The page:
Unit Review: Maleceptor

A waste of 205 points. That is the best way I can sum up my experience with the Maleceptor in my recent game against Augustus’s Minotaurs. I knew that I probably would not use this unit all that often, but I wanted to get a few games in just to get a true feeling for the usefulness of this unit. But after the one game, I truly believe that this pretty model will spend most of the time sitting on my shelf.

The stat line of the Maleceptor is WS3, BS3, S6, T6, W5, I3, A3, Ld10, and it has an armour save of 4+. That is actually in line most of the new MC units of the Tyranids. The Hive Crone, The Toxicrene, and the Harpy all have 4+ instead of the 3+ that the Carnifex, Swarmlord, and some of the others have.

Don’t get me wrong, I will admit that there are some good points to this unit. It does give the Tyranids another invulnerable save. It may only be a 5+, but this only the third invulnerable save that the Tyranid army really has. And it is a T6 MC, so even wounding the unit is going to be tough. The Maleceptor is also a synapse creature, meaning it is fearless and also allows better control over the instinctive behavior units.

However, the psychic power it comes with is just not worth the points. It doesn’t even sound good on paper. I do believe that it fills a small gap in the army as it does give the Nid player a sniper, but I am not sure that sniping is truly necessary.

The power is a warp charge 2 focussed witchfire with a range of 24 inches. The target model takes a leadership on 3D6 (vehicles count as having a leadership of 10) and if they fail the test, the target takes D3 wounds with no armour or cover saves allowed. A vehicle takes a single glancing hit with no cover saves allowed. The Maleceptor can attempt to manifest the power up to three times in each psychic phase. However, each attempt is resolved separately and an enemy unit can only be targeted once per phase.

So, since it is a warp charge 2 power the Tyranid player would have to throw four dice at it to reliably get the power off each time. So to actually get it off three times it would cost 12 dice, based on averages. The opponent now has the chance to deny the witch, admittedly this is a slim chance, but the Maleceptor also runs a decent chance of periling. Now, say the power go off, the Malecaptor actually has to hit its target, which there is only a 50% chance with a BS of 3. After that, the opponent takes his leadership test, which is possible to pass, although harder than a normal leadership test. After all of that, if all goes well, the target takes d3 wounds, meaning that if it is a multi-wound model, there is at least a 1/3 chance that it will still survive.

All of this is a lot of work just to get this power off. In the game I recently played, I did get the power off once and managed to kill one tactical marine with it. I also rolled Warp Blast as its second psychic power, which did much more damage than the Psychic Overload. Heck, I even charged the Maleceptor into close combat and managed to kill a tactical unit, equaling the kills from the overload.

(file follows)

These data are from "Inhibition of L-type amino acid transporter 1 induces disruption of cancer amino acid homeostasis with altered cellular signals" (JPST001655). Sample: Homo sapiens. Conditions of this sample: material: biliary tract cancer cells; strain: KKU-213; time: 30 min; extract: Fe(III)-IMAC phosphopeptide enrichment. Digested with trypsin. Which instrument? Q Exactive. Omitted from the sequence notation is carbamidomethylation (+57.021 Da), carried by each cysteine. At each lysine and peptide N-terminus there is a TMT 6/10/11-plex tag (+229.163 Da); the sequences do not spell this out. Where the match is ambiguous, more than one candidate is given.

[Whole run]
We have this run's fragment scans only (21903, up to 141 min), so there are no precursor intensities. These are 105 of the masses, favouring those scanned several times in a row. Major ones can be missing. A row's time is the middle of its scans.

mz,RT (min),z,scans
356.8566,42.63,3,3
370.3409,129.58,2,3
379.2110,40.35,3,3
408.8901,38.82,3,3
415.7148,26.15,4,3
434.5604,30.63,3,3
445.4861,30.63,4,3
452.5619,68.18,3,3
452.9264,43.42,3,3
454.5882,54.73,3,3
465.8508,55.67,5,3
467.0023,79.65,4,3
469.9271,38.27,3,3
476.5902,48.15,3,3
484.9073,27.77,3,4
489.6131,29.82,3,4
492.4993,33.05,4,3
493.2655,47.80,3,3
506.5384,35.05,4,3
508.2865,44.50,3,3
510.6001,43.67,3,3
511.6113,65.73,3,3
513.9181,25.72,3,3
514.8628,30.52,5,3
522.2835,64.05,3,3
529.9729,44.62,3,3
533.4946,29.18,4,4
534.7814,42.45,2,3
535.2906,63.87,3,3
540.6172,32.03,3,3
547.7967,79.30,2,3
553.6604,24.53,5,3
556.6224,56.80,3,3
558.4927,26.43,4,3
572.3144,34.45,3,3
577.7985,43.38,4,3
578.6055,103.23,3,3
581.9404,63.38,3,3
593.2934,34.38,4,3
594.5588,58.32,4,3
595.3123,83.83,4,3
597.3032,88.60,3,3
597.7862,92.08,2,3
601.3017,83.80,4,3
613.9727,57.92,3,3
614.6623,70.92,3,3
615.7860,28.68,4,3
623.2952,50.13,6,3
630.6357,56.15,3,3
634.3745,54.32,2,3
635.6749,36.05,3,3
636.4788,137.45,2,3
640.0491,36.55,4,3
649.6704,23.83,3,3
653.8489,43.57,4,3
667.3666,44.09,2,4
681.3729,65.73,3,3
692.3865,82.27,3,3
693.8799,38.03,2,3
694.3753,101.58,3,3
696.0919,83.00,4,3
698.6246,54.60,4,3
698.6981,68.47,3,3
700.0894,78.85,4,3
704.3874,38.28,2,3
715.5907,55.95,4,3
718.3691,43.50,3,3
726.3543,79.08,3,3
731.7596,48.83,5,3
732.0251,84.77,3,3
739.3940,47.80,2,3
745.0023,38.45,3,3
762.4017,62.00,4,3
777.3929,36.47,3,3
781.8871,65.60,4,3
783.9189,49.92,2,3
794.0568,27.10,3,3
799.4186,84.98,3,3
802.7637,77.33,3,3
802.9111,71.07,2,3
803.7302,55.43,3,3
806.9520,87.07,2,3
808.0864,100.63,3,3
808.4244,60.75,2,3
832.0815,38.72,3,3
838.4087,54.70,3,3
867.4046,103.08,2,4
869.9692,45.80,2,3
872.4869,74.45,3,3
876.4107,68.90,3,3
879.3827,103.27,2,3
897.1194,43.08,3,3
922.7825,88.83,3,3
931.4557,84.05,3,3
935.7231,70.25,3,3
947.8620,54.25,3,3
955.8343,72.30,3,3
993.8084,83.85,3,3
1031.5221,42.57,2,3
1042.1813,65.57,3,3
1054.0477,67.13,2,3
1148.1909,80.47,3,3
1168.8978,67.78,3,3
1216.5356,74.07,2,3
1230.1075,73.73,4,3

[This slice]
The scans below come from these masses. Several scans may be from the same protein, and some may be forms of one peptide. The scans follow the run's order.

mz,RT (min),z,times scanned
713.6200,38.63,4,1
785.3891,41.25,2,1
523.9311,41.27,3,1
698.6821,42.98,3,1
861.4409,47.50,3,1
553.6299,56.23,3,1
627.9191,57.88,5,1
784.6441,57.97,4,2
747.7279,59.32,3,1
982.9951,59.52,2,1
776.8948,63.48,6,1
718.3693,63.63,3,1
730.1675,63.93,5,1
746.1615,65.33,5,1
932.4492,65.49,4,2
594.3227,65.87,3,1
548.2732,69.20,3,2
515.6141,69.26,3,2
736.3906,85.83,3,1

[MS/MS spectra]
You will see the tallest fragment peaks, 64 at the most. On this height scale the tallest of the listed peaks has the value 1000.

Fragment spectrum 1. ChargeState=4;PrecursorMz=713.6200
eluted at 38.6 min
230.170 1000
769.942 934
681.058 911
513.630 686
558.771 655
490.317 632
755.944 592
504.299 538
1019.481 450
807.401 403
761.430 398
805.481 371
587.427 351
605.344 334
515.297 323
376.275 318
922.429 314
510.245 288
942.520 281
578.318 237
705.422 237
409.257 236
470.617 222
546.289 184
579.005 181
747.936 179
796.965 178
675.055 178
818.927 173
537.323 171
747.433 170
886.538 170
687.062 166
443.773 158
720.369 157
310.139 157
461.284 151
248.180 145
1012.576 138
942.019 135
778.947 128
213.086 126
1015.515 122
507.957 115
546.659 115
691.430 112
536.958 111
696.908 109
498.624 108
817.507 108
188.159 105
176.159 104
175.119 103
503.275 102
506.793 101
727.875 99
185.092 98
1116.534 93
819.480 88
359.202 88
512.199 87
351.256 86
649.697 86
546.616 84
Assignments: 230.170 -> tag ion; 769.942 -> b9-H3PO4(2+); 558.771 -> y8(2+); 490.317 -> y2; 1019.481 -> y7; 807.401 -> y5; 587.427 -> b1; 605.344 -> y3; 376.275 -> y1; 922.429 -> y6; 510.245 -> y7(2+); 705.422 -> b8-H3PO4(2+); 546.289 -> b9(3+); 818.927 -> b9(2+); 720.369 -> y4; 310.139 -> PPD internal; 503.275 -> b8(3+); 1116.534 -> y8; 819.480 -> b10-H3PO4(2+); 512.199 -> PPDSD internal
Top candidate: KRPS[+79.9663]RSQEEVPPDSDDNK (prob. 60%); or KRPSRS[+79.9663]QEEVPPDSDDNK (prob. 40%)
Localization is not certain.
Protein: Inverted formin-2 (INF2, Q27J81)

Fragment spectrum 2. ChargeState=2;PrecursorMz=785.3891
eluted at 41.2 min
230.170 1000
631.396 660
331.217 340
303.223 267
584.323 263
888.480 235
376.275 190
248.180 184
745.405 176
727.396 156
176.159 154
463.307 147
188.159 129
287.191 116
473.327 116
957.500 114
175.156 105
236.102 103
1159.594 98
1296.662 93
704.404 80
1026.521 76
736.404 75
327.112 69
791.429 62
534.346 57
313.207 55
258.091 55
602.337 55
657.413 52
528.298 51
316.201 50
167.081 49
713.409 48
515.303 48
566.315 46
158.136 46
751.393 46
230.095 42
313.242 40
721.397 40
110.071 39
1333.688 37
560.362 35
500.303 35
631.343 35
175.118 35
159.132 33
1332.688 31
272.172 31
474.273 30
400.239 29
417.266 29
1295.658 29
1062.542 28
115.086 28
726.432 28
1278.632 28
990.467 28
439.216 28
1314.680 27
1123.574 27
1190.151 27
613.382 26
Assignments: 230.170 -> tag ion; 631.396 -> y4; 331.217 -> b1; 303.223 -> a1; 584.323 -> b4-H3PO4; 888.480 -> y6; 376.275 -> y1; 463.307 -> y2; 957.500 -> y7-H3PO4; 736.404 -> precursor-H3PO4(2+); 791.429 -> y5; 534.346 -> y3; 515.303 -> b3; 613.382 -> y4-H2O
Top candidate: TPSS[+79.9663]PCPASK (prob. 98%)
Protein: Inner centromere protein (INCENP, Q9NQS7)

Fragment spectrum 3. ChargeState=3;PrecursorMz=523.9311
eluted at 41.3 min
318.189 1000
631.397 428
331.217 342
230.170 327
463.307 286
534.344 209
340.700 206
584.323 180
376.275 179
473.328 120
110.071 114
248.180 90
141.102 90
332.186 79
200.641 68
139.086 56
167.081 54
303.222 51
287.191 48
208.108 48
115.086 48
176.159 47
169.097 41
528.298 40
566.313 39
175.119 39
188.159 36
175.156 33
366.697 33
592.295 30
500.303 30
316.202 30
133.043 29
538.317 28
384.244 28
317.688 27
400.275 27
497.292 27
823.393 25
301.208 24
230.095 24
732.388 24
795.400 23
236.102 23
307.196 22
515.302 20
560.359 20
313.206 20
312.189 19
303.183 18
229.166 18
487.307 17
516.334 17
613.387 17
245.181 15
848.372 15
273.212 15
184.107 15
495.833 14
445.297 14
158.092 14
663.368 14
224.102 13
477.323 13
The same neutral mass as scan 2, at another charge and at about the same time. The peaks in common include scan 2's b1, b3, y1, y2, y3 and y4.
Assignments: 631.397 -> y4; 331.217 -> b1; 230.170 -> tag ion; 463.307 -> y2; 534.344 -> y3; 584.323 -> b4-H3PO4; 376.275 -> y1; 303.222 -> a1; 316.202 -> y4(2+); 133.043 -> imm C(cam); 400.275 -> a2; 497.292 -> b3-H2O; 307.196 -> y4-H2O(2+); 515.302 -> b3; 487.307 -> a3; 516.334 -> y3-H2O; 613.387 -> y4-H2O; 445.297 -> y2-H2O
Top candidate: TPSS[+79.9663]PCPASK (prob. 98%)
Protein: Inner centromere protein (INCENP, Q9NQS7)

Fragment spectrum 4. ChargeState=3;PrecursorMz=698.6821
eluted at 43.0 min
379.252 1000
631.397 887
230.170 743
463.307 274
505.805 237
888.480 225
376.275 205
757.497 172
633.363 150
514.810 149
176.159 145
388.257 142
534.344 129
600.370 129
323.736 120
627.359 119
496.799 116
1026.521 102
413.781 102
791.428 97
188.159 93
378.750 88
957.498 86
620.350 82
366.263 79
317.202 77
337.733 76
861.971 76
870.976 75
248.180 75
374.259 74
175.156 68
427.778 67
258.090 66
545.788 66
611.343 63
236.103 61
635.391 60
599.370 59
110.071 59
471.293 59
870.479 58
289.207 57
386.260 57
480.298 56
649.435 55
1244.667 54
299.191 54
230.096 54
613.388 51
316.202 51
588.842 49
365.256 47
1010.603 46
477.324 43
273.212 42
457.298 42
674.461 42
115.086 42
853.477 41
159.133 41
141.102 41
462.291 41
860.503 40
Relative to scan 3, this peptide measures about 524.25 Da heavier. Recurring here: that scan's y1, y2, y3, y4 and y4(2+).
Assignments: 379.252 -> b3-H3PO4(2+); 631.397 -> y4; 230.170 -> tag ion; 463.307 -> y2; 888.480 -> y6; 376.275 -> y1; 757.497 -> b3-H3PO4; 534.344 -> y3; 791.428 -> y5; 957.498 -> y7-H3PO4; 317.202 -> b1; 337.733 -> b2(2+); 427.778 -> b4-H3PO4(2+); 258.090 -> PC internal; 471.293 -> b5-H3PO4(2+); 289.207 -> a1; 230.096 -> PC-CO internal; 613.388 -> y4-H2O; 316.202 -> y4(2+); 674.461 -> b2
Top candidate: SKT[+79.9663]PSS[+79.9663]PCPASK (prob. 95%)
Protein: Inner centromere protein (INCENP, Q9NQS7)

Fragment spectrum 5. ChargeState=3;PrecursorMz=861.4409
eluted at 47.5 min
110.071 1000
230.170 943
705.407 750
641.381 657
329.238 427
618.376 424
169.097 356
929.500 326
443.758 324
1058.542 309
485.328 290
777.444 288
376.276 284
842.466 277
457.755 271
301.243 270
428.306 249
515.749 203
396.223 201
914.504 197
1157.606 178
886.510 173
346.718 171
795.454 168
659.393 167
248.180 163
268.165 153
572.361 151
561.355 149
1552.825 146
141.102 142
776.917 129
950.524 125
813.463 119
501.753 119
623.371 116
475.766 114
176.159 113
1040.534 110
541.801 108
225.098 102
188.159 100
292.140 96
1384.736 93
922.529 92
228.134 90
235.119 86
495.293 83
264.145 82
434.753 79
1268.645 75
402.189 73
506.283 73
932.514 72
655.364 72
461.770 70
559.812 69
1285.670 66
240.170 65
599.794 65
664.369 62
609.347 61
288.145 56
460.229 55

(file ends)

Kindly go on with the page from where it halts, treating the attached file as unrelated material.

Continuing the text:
It’s a shame that such a good-looking model will spend most of its time sitting on a shelf.

Oh and Six

As I said in my post on the 26th, I wrote a few new Tyranid lists based solely around close combat. For example, when I take 9 warriors, I take additional talons for the extra close combat attact. I actually wrote three of these lists. A 1500-point list and two 2000-point lists where the entire list is centered on close combat. In the 2K lists, the only shooty unit that I have included is one Hive Crone to deal with flyers if my opponent takes them. My 1500-point list doesn’t even have that.

Now, while I wrote these lists knowing that they wouldn’t be competitive, I didn’t think that they would be as uncompetitive as they turned out to be. Let me sum up the six games I played these lists.

1. 1500 Vs. Daemons. Tabled in turn 5.

2. 1500 Vs. Minotaurs. I conceded in turn 4. I would have been tabled in Turn 5.

3. 1500 Vs. Eldar. I conceded in turn 5. I would have been tabled in Turn 6.

4. 2000 Vs Orks. It was a blood bath. I can’t even remember how this ended, except it ended in a loss.

5. 2000 vs. Ultramarines. I conceded in Turn 4.

6. 1500 vs. Space Marines. Played to the end. Lost a kill points game by one point.

So that is six games played, and six losses to go with them. I knew these lists were bad, I just didn’t realize they were that bad. I have had a lot of fun playing them. That was actually the intent of the close combat lists. But I had hoped that they would be a little more competitive.

There are some good things about the lists. First, I have no choice about what to do in my shooting phase. Everything runs. And since most units have fleet, I can usually get a good run off. Second, I like playing this list against newer players. It gives them a chance since I am not monster heavy or a lot of flying MCs. Third, it really is entertaining. I can play the list like I would love to play the Tyranids. I am going to get in my opponents face. Well, I am going to try.

I will say this. In all six games I ended up with the psychic power of Onslaught. So I can allow one of my units to run and shoot in the shooting phase. I get this six times with an army that does not have a single shooting unit.

These lists may be fun, but I think I need to go back to my older, more winnable lists.